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Open AccessArticle
An Improved Cloud Detection Method for GF-4 Imagery
Remote Sens. 2020, 12(9), 1525; https://doi.org/10.3390/rs12091525 - 11 May 2020
Viewed by 292
Abstract
Clouds are significant barriers to the application of optical remote sensing images. Accurate cloud detection can help to remove contaminated pixels and improve image quality. Many cloud detection methods have been developed. However, traditional methods either rely heavily on thermal infrared bands or [...] Read more.
Clouds are significant barriers to the application of optical remote sensing images. Accurate cloud detection can help to remove contaminated pixels and improve image quality. Many cloud detection methods have been developed. However, traditional methods either rely heavily on thermal infrared bands or clear-sky images. When traditional cloud detection methods are used with Gaofen 4 (GF-4) imagery, it is very difficult to separate objects with similar spectra, such as ice, snow, and bright sand, from clouds. In this paper, we propose a new method, named Real-Time-Difference (RTD), to detect clouds using a pair of images obtained by the GF-4 satellite. The RTD method has four main steps: (1) data preprocessing, including transforming digital value (DN) to Top of Atmosphere (TOA) reflectance, and orthographic and geometric correction; (2) the computation of a series of cloud indexes for a single image to highlight clouds; (3) the calculation of the difference between a pair of real-time images in order to obtain moved clouds; and (4) confirming the clouds and background by analyzing their physical and dynamic features. The RTD method was validated in three sites located in the Hainan, Liaoning, and Xinjiang areas of China. The results were compared with those of a popular classifier, Support Vector Machine (SVM). The results showed that RTD outperformed SVM; for the Hainan, Liaoning, and Xinjiang areas, respectively, the overall accuracy of RTD reached 95.9%, 94.1%, and 93.9%, and its Kappa coefficient reached 0.92, 0.88, and 0.88. In the future, we expect RTD to be developed into an important means for the rapid detection of clouds that can be used on images from geostationary orbit satellites. Full article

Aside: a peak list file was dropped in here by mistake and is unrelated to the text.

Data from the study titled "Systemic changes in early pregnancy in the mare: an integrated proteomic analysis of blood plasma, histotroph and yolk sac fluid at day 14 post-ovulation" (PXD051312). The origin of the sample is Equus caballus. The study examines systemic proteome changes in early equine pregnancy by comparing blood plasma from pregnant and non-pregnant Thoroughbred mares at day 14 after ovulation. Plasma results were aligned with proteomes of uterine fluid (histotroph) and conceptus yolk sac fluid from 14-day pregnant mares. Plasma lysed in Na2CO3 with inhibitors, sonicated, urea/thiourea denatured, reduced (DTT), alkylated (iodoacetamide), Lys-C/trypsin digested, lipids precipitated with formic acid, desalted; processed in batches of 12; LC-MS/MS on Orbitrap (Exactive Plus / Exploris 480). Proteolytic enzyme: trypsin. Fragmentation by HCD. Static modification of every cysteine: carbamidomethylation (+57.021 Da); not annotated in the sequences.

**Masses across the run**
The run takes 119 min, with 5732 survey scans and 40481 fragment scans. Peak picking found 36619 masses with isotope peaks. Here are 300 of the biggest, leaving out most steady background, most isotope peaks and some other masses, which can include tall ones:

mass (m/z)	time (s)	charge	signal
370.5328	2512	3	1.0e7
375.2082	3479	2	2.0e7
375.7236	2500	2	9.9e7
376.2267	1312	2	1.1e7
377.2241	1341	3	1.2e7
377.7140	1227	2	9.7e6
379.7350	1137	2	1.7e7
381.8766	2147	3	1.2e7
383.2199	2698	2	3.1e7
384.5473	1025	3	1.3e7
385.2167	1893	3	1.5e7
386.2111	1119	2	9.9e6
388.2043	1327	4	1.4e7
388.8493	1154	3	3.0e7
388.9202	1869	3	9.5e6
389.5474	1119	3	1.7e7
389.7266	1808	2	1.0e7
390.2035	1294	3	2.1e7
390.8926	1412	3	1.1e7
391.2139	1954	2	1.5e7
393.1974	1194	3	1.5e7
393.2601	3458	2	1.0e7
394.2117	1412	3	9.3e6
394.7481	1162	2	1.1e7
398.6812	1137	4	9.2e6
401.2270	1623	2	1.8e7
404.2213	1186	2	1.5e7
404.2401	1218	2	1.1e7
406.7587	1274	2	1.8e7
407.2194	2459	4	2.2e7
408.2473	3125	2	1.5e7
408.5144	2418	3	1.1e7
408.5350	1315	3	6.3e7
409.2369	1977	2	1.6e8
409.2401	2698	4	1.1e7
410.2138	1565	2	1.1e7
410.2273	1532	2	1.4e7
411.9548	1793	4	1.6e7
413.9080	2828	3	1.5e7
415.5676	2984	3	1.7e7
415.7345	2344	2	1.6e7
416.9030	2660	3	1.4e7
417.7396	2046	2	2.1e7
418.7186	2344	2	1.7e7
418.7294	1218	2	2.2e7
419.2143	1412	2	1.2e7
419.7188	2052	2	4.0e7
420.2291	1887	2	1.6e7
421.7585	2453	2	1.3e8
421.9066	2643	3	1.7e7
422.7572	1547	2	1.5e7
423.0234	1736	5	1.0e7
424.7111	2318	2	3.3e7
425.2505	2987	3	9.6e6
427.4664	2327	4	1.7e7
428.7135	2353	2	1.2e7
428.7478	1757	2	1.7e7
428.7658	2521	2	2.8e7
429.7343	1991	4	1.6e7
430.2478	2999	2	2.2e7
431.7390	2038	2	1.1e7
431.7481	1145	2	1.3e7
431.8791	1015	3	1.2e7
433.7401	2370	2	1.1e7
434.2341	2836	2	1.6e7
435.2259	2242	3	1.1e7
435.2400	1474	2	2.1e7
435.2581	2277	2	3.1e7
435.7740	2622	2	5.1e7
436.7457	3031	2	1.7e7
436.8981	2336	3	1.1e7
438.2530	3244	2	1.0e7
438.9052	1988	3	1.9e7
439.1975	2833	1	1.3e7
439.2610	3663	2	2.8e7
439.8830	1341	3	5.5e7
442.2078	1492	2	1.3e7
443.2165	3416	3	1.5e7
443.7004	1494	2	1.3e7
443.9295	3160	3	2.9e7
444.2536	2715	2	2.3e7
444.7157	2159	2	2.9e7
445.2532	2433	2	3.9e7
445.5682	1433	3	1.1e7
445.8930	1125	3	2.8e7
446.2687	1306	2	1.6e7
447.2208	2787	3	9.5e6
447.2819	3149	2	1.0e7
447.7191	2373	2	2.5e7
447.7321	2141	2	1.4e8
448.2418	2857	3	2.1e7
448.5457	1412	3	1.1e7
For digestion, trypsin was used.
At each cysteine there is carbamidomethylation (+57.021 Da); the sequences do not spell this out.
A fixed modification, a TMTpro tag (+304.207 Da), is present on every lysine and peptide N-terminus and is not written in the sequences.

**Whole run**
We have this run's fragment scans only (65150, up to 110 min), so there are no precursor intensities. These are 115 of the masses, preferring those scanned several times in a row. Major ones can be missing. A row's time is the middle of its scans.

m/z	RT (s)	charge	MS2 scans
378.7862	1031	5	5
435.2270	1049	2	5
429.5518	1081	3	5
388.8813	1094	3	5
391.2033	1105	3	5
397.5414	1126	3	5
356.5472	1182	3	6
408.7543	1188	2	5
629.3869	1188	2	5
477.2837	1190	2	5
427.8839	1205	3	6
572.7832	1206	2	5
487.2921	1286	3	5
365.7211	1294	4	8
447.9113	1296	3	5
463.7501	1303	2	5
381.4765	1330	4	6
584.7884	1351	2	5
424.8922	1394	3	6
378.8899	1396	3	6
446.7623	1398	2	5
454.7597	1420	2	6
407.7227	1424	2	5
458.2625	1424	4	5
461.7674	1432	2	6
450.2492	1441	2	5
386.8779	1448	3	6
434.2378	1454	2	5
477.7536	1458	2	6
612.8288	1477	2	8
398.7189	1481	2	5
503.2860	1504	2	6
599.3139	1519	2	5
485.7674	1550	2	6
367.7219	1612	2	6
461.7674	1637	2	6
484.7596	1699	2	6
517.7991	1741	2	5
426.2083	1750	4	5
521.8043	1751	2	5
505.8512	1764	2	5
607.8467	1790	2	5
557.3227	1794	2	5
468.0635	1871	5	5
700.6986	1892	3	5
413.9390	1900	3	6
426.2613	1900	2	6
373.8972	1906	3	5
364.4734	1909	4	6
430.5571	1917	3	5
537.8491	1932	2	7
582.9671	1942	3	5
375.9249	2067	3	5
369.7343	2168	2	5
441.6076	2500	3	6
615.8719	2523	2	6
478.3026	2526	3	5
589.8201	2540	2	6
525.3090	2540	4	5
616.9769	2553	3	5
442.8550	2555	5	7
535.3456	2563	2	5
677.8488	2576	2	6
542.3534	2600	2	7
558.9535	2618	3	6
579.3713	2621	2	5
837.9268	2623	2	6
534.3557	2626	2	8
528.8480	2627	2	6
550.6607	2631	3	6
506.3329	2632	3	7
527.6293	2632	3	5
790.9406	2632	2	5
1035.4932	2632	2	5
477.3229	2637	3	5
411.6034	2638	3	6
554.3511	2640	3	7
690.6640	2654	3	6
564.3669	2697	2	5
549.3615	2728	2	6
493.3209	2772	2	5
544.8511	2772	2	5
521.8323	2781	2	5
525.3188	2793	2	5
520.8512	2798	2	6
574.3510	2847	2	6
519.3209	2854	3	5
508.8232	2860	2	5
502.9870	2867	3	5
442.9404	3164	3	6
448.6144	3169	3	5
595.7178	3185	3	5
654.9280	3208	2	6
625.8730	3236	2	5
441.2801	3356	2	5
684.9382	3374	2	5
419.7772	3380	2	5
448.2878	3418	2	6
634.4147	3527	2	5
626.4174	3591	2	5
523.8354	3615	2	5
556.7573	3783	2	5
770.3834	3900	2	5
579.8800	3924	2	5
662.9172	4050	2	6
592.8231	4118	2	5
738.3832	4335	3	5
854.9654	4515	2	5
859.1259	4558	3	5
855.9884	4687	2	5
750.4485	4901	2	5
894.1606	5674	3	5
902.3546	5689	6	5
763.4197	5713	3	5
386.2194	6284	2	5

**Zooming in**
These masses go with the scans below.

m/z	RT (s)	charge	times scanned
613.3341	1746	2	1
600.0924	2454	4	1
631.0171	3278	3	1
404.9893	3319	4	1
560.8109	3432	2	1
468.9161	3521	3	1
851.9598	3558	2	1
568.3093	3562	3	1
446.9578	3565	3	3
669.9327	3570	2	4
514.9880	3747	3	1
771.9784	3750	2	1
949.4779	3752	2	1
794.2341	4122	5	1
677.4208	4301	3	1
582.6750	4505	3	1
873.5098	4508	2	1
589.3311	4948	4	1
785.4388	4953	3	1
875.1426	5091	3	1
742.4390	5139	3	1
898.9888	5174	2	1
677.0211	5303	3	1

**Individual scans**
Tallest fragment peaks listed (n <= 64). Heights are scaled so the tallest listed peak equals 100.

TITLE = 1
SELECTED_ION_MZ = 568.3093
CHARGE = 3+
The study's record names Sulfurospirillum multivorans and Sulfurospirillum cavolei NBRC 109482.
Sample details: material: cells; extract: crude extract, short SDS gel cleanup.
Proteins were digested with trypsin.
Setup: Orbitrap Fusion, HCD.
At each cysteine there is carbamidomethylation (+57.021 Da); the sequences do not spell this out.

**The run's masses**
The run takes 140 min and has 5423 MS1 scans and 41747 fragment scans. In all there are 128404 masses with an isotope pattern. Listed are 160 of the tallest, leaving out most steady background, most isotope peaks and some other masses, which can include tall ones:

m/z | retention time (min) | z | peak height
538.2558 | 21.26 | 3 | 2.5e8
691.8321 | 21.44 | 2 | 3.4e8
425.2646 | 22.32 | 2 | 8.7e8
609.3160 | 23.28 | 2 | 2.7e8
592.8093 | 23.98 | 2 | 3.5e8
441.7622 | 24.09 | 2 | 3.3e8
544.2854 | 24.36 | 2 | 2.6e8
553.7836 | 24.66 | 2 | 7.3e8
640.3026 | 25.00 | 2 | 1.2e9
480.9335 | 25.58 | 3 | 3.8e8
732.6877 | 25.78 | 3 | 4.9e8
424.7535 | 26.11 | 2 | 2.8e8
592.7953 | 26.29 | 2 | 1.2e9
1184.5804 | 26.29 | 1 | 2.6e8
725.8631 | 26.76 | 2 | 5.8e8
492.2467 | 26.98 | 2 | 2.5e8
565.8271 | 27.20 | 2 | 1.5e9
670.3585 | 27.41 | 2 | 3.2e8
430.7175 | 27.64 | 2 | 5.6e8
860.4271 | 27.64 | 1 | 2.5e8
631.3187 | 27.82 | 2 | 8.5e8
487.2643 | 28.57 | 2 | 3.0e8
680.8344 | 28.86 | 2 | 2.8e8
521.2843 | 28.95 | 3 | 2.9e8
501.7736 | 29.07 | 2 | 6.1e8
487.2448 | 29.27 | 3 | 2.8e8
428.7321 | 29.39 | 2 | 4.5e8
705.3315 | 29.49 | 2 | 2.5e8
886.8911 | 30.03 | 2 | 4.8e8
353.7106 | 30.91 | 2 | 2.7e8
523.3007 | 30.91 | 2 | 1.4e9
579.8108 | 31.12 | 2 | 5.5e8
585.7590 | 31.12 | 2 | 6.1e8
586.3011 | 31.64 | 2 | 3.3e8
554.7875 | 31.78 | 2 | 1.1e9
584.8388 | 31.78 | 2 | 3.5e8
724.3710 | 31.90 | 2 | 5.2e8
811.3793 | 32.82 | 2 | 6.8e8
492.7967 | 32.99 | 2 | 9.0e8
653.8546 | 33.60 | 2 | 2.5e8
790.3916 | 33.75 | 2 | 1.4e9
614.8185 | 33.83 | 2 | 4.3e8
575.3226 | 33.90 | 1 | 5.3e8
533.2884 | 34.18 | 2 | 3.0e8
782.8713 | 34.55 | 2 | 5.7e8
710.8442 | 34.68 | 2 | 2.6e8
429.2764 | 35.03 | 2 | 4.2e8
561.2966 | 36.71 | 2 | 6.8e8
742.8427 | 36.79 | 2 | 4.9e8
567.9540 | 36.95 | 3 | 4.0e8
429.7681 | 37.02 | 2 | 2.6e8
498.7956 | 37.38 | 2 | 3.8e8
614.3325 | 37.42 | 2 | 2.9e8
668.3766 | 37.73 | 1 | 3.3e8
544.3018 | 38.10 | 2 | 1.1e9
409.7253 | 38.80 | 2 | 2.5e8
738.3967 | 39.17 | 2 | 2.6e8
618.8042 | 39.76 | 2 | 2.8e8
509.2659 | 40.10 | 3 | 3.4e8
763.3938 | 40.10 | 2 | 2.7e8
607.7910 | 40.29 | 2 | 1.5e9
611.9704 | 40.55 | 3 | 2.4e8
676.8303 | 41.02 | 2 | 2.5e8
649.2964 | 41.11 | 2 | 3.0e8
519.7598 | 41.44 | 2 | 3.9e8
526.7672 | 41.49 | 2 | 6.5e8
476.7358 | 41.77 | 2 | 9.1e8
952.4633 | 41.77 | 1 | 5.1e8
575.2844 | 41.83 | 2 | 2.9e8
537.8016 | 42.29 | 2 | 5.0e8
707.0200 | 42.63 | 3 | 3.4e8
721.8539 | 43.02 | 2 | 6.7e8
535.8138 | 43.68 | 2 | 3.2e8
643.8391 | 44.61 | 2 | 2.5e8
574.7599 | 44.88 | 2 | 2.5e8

(This article belongs to the Special Issue Quality Improvement of Remote Sensing Images)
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Open AccessArticle
Impact of Aerosol Vertical Distribution on Aerosol Optical Depth Retrieval from Passive Satellite Sensors
Remote Sens. 2020, 12(9), 1524; https://doi.org/10.3390/rs12091524 - 11 May 2020
Viewed by 366
Abstract
When retrieving Aerosol Optical Depth (AOD) from passive satellite sensors, the vertical distribution of aerosols usually needs to be assumed, potentially causing uncertainties in the retrievals. In this study, we use the Moderate Resolution Spectroradiometer (MODIS) and Visible Infrared Imaging Radiometer Suite (VIIRS) [...] Read more.
When retrieving Aerosol Optical Depth (AOD) from passive satellite sensors, the vertical distribution of aerosols usually needs to be assumed, potentially causing uncertainties in the retrievals. In this study, we use the Moderate Resolution Spectroradiometer (MODIS) and Visible Infrared Imaging Radiometer Suite (VIIRS) sensors as examples to investigate the impact of aerosol vertical distribution on AOD retrievals. A series of sensitivity experiments was conducted using radiative transfer models with different aerosol profiles and surface conditions. Assuming a 0.2 AOD, we found that the AOD retrieval error is the most sensitive to the vertical distribution of absorbing aerosols; a −1 km error in aerosol scale height can lead to a ~30% AOD retrieval error. Moreover, for this aerosol type, ignoring the existence of the boundary layer can further result in a ~10% AOD retrieval error. The differences in the vertical distribution of scattering and absorbing aerosols within the same column may also cause −15% (scattering aerosols above absorbing aerosols) to 15% (scattering aerosols below absorbing aerosols) errors. Surface reflectance also plays an important role in affecting the AOD retrieval error, with higher errors over brighter surfaces in general. The physical mechanism associated with the AOD retrieval errors is also discussed. Finally, by replacing the default exponential profile with the observed aerosol vertical profile by a micro-pulse lidar at the Beijing-PKU site in the VIIRS retrieval algorithm, the retrieved AOD shows a much better agreement with surface observations, with the correlation coefficient increased from 0.63 to 0.83 and bias decreased from 0.15 to 0.03. Our study highlights the importance of aerosol vertical profile assumption in satellite AOD retrievals, and indicates that considering more realistic profiles can help reduce the uncertainties. Full article